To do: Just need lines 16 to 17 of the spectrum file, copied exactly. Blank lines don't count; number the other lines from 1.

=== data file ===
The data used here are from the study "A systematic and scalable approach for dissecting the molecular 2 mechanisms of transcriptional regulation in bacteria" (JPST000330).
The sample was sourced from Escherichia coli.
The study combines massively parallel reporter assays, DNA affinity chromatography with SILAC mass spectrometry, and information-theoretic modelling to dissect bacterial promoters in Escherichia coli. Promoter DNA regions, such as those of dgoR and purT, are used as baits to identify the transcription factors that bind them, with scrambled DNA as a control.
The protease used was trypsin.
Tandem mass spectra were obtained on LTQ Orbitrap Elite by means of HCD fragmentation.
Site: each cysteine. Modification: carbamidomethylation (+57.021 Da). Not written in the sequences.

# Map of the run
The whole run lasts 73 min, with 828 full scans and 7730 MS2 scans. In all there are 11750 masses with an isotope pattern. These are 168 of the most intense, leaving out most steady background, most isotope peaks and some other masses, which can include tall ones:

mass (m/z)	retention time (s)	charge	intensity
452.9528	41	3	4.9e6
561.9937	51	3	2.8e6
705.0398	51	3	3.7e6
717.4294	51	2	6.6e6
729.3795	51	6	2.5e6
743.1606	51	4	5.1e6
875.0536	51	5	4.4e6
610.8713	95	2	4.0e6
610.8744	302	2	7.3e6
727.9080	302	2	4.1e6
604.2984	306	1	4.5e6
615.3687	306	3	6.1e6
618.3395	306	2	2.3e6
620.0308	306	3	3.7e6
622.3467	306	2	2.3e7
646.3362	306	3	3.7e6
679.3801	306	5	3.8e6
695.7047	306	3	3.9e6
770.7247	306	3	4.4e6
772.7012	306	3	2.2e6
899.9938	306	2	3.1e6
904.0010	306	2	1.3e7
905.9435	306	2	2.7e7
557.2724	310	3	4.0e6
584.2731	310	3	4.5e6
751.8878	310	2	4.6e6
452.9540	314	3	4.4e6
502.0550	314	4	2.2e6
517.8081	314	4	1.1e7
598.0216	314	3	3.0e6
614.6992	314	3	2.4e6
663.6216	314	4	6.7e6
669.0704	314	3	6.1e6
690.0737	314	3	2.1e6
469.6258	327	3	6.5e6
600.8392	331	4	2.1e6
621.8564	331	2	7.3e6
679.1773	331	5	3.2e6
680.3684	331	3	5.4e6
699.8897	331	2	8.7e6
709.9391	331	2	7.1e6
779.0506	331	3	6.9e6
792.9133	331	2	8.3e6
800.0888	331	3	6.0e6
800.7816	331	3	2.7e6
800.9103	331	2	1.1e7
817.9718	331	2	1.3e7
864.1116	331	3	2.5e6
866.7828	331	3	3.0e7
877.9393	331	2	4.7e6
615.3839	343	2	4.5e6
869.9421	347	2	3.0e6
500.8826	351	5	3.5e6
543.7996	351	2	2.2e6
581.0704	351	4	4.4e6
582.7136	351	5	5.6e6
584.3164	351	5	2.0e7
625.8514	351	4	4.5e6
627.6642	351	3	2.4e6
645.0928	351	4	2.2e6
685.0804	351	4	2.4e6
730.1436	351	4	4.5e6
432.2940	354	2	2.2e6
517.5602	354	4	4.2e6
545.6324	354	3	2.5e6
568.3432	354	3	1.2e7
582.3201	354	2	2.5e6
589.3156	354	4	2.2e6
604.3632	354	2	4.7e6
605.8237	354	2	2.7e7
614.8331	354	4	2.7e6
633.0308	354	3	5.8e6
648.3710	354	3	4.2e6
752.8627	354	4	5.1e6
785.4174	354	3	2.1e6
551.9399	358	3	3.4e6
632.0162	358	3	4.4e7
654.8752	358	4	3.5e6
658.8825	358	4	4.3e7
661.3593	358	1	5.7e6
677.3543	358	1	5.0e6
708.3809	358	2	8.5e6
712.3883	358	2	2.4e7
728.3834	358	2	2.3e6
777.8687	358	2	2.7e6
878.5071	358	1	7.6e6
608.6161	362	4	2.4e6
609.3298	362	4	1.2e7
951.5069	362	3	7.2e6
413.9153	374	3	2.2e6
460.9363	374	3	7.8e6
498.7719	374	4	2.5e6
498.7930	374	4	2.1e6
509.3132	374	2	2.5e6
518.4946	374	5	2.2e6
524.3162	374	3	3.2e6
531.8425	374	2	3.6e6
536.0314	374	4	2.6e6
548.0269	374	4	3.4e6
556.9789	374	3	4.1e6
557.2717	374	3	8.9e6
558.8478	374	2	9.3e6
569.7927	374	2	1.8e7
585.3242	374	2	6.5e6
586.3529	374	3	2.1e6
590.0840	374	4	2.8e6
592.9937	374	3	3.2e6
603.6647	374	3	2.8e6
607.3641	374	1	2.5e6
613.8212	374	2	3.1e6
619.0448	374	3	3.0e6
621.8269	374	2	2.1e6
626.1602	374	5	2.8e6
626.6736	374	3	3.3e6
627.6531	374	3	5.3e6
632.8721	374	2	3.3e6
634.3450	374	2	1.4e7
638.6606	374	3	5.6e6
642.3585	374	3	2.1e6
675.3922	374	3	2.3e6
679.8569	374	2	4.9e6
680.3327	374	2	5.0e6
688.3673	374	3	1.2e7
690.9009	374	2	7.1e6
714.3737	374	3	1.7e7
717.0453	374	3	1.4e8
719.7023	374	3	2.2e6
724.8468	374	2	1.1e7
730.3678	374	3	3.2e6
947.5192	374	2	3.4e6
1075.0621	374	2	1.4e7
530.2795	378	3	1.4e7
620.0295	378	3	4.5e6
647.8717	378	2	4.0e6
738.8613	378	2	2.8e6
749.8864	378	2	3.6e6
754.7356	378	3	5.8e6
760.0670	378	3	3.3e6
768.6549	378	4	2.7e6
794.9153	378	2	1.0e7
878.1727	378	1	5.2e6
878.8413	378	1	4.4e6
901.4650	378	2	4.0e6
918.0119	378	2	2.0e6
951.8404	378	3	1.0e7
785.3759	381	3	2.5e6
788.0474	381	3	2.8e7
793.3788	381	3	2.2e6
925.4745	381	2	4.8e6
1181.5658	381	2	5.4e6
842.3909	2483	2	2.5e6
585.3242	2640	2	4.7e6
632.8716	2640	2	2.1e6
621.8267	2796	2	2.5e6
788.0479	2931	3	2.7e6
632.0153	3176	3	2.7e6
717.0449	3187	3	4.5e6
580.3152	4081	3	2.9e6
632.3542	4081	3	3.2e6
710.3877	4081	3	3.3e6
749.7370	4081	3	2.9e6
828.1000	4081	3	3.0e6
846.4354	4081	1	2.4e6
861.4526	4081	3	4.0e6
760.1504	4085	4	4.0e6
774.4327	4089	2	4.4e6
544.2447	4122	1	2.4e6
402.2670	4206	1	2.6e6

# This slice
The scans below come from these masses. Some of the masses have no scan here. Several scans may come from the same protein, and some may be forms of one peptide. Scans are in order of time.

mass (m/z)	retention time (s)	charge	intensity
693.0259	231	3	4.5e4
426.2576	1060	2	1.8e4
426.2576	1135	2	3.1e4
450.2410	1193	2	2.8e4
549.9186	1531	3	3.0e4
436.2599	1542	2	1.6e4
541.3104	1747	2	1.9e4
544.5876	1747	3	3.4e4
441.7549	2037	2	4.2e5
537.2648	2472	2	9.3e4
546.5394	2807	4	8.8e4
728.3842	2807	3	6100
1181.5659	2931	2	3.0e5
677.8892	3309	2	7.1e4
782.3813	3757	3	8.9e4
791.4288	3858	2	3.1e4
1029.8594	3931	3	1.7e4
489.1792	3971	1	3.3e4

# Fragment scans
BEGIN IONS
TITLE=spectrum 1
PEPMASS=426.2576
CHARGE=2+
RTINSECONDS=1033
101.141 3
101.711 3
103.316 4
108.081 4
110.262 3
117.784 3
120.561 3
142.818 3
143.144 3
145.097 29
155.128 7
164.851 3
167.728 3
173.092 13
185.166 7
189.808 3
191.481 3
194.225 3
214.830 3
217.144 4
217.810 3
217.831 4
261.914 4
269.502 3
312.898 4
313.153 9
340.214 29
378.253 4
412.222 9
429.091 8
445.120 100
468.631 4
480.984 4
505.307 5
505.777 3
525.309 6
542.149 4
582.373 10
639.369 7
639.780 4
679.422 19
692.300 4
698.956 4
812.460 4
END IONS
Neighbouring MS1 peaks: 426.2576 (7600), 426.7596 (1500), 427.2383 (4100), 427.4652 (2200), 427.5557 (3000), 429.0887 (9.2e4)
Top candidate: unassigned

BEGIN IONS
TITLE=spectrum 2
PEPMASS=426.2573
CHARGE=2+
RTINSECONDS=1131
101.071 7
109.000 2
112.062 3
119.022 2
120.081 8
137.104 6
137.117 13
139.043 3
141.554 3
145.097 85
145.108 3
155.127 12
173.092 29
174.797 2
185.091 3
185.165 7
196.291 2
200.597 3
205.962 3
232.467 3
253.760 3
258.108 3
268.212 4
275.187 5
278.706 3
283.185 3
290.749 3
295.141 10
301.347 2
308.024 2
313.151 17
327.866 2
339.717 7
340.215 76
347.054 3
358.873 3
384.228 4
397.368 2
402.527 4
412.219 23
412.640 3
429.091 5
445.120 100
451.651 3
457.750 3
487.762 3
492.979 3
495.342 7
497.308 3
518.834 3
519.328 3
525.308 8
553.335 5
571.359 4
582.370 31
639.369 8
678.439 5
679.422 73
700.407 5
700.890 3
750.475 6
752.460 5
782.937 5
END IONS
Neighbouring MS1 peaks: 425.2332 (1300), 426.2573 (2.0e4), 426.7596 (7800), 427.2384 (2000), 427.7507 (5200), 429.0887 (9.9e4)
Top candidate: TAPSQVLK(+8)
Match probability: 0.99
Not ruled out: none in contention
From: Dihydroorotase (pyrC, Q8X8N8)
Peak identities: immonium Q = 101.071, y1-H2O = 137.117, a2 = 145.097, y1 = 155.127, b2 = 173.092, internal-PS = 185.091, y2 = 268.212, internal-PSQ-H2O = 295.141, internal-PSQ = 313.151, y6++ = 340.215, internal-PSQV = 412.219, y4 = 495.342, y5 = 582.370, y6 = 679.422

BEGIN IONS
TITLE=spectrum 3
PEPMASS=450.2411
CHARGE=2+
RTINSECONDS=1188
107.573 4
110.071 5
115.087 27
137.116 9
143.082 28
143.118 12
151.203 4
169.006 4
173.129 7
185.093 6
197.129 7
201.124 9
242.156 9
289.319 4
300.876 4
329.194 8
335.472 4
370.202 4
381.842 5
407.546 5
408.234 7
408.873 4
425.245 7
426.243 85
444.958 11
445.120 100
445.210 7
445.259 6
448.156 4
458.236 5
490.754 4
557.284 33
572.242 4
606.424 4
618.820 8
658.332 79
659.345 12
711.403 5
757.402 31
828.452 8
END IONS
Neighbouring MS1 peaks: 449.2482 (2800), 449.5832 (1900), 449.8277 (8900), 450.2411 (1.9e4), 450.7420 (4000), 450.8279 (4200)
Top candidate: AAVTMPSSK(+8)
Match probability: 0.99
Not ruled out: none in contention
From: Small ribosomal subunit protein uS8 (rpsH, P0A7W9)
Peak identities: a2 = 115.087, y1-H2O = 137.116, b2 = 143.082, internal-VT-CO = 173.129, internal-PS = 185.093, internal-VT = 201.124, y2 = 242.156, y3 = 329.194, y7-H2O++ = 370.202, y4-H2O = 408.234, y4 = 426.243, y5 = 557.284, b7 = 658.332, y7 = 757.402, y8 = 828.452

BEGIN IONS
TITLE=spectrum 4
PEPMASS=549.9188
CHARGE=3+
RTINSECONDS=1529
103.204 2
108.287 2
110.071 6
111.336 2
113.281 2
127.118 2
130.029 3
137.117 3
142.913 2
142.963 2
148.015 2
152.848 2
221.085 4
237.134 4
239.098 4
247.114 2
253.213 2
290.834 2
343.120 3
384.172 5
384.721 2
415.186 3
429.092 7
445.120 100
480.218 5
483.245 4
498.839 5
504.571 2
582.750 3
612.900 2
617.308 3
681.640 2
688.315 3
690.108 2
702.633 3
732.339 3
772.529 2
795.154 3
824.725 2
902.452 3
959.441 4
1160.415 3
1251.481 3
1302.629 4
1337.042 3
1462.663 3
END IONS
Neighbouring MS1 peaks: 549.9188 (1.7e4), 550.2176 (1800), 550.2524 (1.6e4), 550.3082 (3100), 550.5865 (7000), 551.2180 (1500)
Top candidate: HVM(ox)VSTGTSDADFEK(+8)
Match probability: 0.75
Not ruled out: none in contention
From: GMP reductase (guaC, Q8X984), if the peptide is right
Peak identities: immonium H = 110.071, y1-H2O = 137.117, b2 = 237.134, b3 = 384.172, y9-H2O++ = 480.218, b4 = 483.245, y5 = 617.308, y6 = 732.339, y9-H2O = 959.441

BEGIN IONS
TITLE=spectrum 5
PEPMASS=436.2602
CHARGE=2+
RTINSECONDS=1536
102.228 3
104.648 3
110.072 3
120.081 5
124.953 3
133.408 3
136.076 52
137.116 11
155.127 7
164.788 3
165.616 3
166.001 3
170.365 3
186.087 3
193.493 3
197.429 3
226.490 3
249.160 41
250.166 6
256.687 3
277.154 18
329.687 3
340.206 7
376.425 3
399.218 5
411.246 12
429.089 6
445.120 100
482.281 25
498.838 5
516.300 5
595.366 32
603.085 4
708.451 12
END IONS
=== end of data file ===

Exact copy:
875.0536	51	5	4.4e6
610.8713	95	2	4.0e6